This recent article in JAMA Neurology, authored by Dr. Matthew J. Burke, shines light on an ongoing and increasing epidemic in our medical world. Patients with serious neurological complaints (especially if they already carry a psych-related diagnosis) are termed "non-organic" or functional neurological cases - or, even worse, just plain crazy.
Not long ago I saw a patient, with a prior history of well controlled depression, admitted to the hospital with multiple seizures that they diagnosed as "panic attacks.” Clearly, these were not panic attacks. I am continually astounded at what patients are told and how they are treated when presenting with symptoms that are not immediately attributable to a specific disease.
"The inadequate management of this segment of medicine represents a silent epidemic that is slowly eroding patient-physician relationships, perpetuating unnecessary disability, and straining health care resources," stated Dr. Burke. I couldn’t agree more.
I honestly don't believe a diagnosis of functional neurological syndrome should be made until all evaluations are done through the lens of integrative medicine including comprehensive lab work testing for biomarkers of inflammation as well as evaluating gut health, determining the toxic load and other influences and employing new imaging techniques like NeuroQuant. In other words, we must first use all our resources first to ensure we aren’t overlooking significant signs of any condition before considering the cause of our patients’ distress is “non-organic.”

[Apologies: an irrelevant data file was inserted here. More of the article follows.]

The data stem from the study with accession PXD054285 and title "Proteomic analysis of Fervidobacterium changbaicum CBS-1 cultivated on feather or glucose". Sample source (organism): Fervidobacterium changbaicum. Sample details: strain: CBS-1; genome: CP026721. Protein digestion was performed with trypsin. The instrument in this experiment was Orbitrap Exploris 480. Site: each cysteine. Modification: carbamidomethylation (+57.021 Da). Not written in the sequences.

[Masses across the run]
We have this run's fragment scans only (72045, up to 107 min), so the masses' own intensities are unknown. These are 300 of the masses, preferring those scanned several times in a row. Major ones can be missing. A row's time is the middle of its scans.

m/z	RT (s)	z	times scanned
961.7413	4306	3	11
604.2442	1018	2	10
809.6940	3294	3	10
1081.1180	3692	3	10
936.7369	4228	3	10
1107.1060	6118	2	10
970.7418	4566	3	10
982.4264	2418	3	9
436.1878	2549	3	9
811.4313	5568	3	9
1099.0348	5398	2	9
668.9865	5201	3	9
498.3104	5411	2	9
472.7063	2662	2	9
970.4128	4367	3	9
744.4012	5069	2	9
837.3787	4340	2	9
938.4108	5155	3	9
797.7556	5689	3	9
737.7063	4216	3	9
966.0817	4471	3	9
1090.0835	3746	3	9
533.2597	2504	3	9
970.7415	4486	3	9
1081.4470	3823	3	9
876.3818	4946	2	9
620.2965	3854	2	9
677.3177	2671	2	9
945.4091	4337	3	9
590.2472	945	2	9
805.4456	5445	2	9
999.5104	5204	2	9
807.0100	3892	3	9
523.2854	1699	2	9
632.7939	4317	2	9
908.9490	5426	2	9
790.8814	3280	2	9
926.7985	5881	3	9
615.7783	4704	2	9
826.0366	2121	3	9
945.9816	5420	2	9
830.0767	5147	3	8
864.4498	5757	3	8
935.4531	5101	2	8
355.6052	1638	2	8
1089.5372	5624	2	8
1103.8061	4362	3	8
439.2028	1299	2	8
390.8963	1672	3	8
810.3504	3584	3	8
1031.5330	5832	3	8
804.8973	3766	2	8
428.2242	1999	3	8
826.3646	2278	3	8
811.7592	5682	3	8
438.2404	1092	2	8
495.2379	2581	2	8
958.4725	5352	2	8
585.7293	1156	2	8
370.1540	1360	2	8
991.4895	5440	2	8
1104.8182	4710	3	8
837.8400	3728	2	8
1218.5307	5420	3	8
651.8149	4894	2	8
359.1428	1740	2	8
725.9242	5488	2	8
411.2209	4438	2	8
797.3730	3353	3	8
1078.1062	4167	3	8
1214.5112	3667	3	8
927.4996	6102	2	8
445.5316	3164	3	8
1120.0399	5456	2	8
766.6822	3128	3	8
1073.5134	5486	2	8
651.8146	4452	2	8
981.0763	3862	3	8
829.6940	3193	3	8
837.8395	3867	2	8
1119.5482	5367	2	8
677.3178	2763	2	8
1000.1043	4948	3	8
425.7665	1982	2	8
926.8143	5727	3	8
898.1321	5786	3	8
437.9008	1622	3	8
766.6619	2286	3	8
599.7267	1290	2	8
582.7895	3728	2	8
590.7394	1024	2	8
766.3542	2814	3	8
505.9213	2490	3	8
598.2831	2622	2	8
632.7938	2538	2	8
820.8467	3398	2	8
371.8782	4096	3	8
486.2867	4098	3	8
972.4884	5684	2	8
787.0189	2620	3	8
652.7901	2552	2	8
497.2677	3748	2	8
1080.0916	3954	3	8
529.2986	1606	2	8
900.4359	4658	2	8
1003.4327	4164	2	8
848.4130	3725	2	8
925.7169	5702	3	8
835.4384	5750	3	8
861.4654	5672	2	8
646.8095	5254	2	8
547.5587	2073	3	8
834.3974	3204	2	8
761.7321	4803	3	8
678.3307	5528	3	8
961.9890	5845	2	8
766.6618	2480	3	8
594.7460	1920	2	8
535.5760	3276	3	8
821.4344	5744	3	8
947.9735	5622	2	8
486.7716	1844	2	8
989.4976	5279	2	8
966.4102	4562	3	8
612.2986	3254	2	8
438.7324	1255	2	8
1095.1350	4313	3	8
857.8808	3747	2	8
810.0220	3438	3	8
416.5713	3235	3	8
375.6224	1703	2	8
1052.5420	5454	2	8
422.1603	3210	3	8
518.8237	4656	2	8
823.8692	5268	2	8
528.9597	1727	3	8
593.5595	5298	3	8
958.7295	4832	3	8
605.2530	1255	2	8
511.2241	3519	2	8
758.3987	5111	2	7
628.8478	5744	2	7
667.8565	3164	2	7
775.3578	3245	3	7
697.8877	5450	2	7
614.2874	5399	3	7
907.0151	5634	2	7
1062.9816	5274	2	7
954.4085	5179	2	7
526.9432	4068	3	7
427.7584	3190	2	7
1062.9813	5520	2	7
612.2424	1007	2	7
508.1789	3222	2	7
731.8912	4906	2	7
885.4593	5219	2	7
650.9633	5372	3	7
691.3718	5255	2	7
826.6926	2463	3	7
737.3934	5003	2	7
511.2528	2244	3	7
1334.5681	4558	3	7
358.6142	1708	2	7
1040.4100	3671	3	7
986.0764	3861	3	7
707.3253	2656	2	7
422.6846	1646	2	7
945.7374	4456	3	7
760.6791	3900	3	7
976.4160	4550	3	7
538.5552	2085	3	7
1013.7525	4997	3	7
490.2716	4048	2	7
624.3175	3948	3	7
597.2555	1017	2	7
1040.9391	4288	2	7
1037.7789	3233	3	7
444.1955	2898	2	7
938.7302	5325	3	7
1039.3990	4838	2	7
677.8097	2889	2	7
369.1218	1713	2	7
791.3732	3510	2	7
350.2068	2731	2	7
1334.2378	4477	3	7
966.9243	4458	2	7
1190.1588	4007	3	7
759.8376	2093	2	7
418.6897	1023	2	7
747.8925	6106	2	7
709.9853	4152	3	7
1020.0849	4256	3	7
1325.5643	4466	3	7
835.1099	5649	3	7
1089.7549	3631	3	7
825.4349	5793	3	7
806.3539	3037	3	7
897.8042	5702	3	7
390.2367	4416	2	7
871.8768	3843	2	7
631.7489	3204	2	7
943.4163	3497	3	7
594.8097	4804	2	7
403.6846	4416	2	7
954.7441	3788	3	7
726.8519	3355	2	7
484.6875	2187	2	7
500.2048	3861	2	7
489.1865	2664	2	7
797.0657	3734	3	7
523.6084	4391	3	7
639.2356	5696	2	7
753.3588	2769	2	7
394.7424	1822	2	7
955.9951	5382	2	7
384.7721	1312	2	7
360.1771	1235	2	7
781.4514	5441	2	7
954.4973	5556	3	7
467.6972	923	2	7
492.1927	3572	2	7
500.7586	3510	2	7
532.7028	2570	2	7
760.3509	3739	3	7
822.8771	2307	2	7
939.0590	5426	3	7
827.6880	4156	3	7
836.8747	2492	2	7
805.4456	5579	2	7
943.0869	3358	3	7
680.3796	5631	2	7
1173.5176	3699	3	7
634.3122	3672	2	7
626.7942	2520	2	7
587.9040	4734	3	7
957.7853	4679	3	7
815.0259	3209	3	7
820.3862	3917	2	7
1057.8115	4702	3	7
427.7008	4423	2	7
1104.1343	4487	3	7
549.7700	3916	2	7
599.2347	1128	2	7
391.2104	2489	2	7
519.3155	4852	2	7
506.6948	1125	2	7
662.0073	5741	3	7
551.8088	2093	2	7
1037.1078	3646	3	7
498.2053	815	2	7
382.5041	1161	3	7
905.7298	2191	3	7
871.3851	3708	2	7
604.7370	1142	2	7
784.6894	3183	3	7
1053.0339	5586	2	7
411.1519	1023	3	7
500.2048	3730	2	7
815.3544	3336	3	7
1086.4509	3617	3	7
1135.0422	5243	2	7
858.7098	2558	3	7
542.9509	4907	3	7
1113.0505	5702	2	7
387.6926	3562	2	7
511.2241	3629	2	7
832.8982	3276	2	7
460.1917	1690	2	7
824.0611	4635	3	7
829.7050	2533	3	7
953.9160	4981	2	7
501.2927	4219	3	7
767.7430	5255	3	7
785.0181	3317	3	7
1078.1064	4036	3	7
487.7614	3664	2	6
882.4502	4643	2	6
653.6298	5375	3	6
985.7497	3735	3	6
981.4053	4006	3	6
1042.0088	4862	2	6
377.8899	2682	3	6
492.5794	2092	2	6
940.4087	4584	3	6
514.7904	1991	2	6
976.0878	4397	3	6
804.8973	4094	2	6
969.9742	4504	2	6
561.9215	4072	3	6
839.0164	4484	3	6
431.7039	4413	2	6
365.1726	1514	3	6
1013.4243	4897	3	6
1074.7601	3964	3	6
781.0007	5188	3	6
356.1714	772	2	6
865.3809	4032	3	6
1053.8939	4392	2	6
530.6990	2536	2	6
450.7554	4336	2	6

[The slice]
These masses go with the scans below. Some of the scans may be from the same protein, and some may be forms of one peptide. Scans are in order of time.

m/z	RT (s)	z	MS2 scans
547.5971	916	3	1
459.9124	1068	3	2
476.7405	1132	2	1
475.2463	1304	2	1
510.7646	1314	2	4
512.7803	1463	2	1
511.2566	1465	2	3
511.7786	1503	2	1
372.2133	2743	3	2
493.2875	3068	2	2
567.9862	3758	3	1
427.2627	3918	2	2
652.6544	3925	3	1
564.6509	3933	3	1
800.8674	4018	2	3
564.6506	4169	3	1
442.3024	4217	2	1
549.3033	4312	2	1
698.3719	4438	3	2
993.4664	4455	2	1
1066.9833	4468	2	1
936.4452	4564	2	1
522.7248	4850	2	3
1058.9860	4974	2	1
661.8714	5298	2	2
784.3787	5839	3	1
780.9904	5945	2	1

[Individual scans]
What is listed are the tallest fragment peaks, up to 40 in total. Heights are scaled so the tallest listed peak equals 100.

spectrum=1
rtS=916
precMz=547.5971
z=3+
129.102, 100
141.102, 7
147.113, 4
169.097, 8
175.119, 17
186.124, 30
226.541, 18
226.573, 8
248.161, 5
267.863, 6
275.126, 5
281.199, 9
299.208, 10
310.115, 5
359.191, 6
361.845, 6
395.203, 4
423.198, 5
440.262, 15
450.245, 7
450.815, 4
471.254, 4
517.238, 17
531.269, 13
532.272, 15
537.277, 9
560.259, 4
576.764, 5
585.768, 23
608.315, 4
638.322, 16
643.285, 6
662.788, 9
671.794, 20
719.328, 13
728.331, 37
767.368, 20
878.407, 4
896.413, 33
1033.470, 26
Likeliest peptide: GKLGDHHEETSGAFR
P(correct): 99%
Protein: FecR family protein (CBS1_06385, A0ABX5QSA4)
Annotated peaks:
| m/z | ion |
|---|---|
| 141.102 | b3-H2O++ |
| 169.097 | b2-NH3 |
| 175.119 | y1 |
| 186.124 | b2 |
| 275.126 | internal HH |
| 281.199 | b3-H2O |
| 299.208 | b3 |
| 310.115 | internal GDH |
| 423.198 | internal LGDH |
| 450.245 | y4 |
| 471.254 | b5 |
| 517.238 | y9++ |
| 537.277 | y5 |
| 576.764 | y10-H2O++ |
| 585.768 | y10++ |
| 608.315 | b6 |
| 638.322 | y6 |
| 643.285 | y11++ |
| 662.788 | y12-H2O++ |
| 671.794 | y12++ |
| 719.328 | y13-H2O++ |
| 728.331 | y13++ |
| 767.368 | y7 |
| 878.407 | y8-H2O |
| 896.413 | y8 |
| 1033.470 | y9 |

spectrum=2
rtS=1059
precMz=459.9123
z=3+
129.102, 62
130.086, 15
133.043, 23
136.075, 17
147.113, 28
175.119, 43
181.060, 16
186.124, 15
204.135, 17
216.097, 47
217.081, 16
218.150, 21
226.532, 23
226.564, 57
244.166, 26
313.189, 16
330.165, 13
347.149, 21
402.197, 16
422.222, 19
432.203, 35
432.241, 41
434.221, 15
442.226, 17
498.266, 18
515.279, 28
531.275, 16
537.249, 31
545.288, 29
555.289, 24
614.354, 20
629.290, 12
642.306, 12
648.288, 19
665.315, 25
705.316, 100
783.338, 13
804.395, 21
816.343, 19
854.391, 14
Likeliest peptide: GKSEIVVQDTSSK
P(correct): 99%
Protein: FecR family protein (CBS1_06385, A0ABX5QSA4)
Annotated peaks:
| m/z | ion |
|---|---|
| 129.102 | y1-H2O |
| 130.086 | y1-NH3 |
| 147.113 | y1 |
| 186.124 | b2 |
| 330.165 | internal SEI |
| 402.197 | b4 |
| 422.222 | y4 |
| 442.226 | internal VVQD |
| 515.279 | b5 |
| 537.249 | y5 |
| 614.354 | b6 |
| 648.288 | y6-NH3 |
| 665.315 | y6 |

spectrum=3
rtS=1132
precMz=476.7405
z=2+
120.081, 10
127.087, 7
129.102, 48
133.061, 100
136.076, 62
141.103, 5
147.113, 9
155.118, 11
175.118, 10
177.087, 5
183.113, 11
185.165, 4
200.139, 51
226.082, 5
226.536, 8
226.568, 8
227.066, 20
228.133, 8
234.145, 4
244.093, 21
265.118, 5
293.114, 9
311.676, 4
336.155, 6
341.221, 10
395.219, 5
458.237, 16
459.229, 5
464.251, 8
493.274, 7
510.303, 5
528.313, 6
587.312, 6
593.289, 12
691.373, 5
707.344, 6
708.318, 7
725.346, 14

It’s no wonder there are several television shows now, such as the popular Diagnosis series on Netflix, featuring extremely perplexing medical cases that didn’t necessarily present with obvious clues. We as a profession need to be more open to what patients experience and be cautious about dismissing - or missing – any condition that is potentially serious.
Story and video about Diagnosis at https://www.nytimes.com/2019/07/22/magazine/diagnosis-tv-netflix-lisa-sanders.html
Source: Matthew J. Burke, MD, FRCPC
JAMA Neurol. 2019;76(12):1417-1418. doi:10.1001/jamaneurol.2019.3043